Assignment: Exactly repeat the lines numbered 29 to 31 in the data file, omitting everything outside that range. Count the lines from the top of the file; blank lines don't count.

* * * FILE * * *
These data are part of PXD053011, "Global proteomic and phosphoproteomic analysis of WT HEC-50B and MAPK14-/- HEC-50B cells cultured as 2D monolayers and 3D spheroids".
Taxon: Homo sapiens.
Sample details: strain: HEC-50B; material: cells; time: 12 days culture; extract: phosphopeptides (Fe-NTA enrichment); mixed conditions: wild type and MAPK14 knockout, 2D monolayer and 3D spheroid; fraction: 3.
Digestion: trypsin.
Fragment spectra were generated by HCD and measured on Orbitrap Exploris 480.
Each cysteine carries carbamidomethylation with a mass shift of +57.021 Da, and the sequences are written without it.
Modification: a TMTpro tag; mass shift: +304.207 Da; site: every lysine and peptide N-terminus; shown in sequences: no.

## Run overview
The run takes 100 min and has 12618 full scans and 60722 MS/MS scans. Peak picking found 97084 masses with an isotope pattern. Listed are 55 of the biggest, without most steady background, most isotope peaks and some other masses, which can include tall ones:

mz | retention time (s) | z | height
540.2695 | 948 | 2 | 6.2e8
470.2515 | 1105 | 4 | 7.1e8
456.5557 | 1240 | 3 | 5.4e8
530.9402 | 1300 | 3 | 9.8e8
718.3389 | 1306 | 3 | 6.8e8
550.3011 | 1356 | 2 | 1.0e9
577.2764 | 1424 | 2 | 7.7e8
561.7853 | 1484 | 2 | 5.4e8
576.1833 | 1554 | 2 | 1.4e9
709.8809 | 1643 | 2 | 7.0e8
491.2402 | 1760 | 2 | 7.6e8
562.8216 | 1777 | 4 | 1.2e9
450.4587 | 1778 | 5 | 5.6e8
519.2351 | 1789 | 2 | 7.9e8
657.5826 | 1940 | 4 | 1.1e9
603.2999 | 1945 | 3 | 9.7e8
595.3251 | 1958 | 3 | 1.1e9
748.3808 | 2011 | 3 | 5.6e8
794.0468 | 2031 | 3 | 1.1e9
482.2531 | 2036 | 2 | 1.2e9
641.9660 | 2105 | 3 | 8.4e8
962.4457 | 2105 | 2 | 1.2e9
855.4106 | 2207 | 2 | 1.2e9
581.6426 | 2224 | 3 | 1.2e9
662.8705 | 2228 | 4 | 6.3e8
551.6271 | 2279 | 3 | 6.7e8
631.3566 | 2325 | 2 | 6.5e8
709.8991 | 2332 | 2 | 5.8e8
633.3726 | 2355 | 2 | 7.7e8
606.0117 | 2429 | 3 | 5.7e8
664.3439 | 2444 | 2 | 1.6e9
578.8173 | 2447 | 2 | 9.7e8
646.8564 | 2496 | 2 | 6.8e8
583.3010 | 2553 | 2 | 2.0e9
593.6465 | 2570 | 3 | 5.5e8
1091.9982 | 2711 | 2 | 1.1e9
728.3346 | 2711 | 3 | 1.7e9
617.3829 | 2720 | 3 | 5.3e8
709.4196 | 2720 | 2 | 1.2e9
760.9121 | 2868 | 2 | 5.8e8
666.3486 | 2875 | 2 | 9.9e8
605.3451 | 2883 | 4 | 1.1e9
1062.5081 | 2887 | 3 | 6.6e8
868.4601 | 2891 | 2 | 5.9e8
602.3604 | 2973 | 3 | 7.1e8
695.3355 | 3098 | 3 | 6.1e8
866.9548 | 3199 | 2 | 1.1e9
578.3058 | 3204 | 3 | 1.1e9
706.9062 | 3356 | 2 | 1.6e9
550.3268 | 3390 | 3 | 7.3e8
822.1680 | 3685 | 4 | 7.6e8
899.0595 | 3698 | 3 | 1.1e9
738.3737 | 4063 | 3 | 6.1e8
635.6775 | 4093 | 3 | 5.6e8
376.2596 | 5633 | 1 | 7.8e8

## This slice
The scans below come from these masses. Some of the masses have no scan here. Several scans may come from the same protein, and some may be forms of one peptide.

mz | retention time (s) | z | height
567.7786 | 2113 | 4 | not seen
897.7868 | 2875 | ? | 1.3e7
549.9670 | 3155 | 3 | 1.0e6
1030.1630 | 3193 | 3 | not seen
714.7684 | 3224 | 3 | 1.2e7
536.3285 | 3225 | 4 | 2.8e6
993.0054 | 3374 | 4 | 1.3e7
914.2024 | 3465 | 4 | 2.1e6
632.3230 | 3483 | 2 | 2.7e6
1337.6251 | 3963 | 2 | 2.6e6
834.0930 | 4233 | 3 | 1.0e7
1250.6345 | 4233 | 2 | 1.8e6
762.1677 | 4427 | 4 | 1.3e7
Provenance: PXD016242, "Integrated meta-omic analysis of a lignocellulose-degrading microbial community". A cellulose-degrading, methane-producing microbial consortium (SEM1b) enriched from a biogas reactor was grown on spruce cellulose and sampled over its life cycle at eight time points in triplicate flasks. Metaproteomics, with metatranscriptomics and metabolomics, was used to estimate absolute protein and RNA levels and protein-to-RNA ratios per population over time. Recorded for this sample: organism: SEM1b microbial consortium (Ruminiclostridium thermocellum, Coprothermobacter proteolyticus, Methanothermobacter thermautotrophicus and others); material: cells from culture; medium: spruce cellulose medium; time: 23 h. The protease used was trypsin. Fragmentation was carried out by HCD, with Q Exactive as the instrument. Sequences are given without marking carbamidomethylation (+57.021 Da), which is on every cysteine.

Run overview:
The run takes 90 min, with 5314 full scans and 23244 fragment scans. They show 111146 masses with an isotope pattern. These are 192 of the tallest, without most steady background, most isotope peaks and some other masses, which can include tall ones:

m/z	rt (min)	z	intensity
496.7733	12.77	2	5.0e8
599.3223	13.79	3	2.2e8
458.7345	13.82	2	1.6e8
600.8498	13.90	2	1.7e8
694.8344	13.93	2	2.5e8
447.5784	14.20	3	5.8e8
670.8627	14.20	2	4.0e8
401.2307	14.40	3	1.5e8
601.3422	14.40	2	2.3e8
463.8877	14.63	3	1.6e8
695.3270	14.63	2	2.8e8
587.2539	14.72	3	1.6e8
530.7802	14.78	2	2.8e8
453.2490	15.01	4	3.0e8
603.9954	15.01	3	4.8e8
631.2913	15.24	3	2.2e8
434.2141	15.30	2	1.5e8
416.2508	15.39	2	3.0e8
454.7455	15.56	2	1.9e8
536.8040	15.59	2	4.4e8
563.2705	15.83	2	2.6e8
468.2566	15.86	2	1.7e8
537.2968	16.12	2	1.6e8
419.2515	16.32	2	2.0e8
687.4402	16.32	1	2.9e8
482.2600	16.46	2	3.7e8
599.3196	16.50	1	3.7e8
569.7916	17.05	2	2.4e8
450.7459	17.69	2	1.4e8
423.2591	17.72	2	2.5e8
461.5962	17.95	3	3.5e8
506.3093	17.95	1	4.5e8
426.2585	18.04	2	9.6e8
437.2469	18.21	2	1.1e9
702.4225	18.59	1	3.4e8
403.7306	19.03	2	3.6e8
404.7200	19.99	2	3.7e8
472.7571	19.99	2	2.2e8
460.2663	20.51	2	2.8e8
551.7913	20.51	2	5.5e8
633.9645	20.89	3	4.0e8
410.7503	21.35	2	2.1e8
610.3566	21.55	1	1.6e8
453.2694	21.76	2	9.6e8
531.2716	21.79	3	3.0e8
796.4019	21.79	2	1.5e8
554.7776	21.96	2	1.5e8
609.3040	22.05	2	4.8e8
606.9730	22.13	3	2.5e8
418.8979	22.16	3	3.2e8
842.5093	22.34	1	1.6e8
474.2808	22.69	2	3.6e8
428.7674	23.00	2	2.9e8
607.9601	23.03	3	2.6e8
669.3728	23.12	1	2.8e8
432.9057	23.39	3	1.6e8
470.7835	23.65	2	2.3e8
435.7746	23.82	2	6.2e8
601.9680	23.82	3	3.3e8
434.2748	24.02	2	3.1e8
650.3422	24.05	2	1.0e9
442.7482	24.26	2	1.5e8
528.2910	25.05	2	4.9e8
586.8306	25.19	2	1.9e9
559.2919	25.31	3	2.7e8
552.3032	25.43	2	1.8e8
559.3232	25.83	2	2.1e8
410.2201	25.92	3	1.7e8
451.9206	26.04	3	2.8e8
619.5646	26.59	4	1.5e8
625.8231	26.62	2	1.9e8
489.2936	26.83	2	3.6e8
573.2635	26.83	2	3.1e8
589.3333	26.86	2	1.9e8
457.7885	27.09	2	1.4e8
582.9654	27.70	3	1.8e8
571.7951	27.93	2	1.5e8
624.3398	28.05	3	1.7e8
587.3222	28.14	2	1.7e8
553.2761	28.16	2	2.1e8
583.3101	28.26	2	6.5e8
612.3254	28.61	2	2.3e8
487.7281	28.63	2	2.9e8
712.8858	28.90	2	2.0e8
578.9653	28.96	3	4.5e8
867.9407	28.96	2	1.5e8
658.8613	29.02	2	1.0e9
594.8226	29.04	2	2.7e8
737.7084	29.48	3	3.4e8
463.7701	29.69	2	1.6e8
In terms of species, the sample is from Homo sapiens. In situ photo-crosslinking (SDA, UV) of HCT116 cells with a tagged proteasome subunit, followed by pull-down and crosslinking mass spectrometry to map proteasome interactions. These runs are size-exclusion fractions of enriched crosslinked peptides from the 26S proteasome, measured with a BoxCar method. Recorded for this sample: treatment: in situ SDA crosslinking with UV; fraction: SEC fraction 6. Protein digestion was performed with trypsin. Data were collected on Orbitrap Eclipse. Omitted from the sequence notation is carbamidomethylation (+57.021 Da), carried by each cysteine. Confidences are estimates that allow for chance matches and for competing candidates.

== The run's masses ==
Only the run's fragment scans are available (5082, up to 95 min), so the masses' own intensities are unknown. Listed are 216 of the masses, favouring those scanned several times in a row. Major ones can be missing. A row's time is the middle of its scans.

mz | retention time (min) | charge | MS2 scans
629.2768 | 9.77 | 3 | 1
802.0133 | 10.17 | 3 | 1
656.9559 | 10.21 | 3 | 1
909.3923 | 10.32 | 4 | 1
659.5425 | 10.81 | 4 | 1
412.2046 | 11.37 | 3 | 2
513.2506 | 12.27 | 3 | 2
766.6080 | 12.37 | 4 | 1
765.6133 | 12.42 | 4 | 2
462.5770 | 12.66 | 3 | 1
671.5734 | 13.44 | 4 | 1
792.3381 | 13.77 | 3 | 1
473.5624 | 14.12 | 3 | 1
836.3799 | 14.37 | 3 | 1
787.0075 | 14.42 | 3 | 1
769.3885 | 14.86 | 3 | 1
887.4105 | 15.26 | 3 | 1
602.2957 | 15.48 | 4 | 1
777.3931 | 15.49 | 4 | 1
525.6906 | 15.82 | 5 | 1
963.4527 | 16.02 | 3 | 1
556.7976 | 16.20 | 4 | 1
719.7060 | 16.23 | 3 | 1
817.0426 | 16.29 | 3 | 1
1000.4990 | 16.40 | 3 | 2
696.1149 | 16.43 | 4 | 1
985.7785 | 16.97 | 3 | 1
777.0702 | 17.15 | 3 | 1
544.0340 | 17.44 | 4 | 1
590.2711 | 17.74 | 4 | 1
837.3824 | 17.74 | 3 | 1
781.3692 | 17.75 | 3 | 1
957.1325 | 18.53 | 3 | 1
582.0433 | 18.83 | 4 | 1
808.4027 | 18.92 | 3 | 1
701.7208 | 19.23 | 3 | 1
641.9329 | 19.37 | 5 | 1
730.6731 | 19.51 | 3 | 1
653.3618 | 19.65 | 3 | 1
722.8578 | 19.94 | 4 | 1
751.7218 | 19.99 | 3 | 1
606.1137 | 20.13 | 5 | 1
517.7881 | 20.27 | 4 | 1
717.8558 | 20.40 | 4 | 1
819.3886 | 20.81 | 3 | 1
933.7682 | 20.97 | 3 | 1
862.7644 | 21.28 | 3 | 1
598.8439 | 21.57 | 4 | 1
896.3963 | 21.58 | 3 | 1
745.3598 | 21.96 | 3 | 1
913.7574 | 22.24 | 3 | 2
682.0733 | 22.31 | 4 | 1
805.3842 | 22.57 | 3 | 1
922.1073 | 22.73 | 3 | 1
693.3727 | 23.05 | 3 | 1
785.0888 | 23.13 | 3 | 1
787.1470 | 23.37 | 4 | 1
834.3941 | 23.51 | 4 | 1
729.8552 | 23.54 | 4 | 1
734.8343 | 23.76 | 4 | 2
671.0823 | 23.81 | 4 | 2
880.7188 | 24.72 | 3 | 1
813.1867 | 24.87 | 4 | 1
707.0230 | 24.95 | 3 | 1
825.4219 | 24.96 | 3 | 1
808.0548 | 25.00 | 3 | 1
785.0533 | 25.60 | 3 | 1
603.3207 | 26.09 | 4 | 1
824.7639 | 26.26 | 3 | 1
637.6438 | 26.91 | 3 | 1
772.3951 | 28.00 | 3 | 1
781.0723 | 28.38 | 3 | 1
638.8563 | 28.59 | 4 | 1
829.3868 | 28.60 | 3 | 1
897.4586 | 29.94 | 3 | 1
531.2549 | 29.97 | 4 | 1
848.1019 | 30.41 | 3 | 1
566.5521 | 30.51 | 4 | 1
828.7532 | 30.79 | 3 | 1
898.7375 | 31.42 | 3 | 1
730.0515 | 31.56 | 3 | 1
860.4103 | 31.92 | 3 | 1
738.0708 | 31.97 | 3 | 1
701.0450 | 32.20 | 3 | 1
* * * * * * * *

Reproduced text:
794.0468 | 2031 | 3 | 1.1e9
482.2531 | 2036 | 2 | 1.2e9
641.9660 | 2105 | 3 | 8.4e8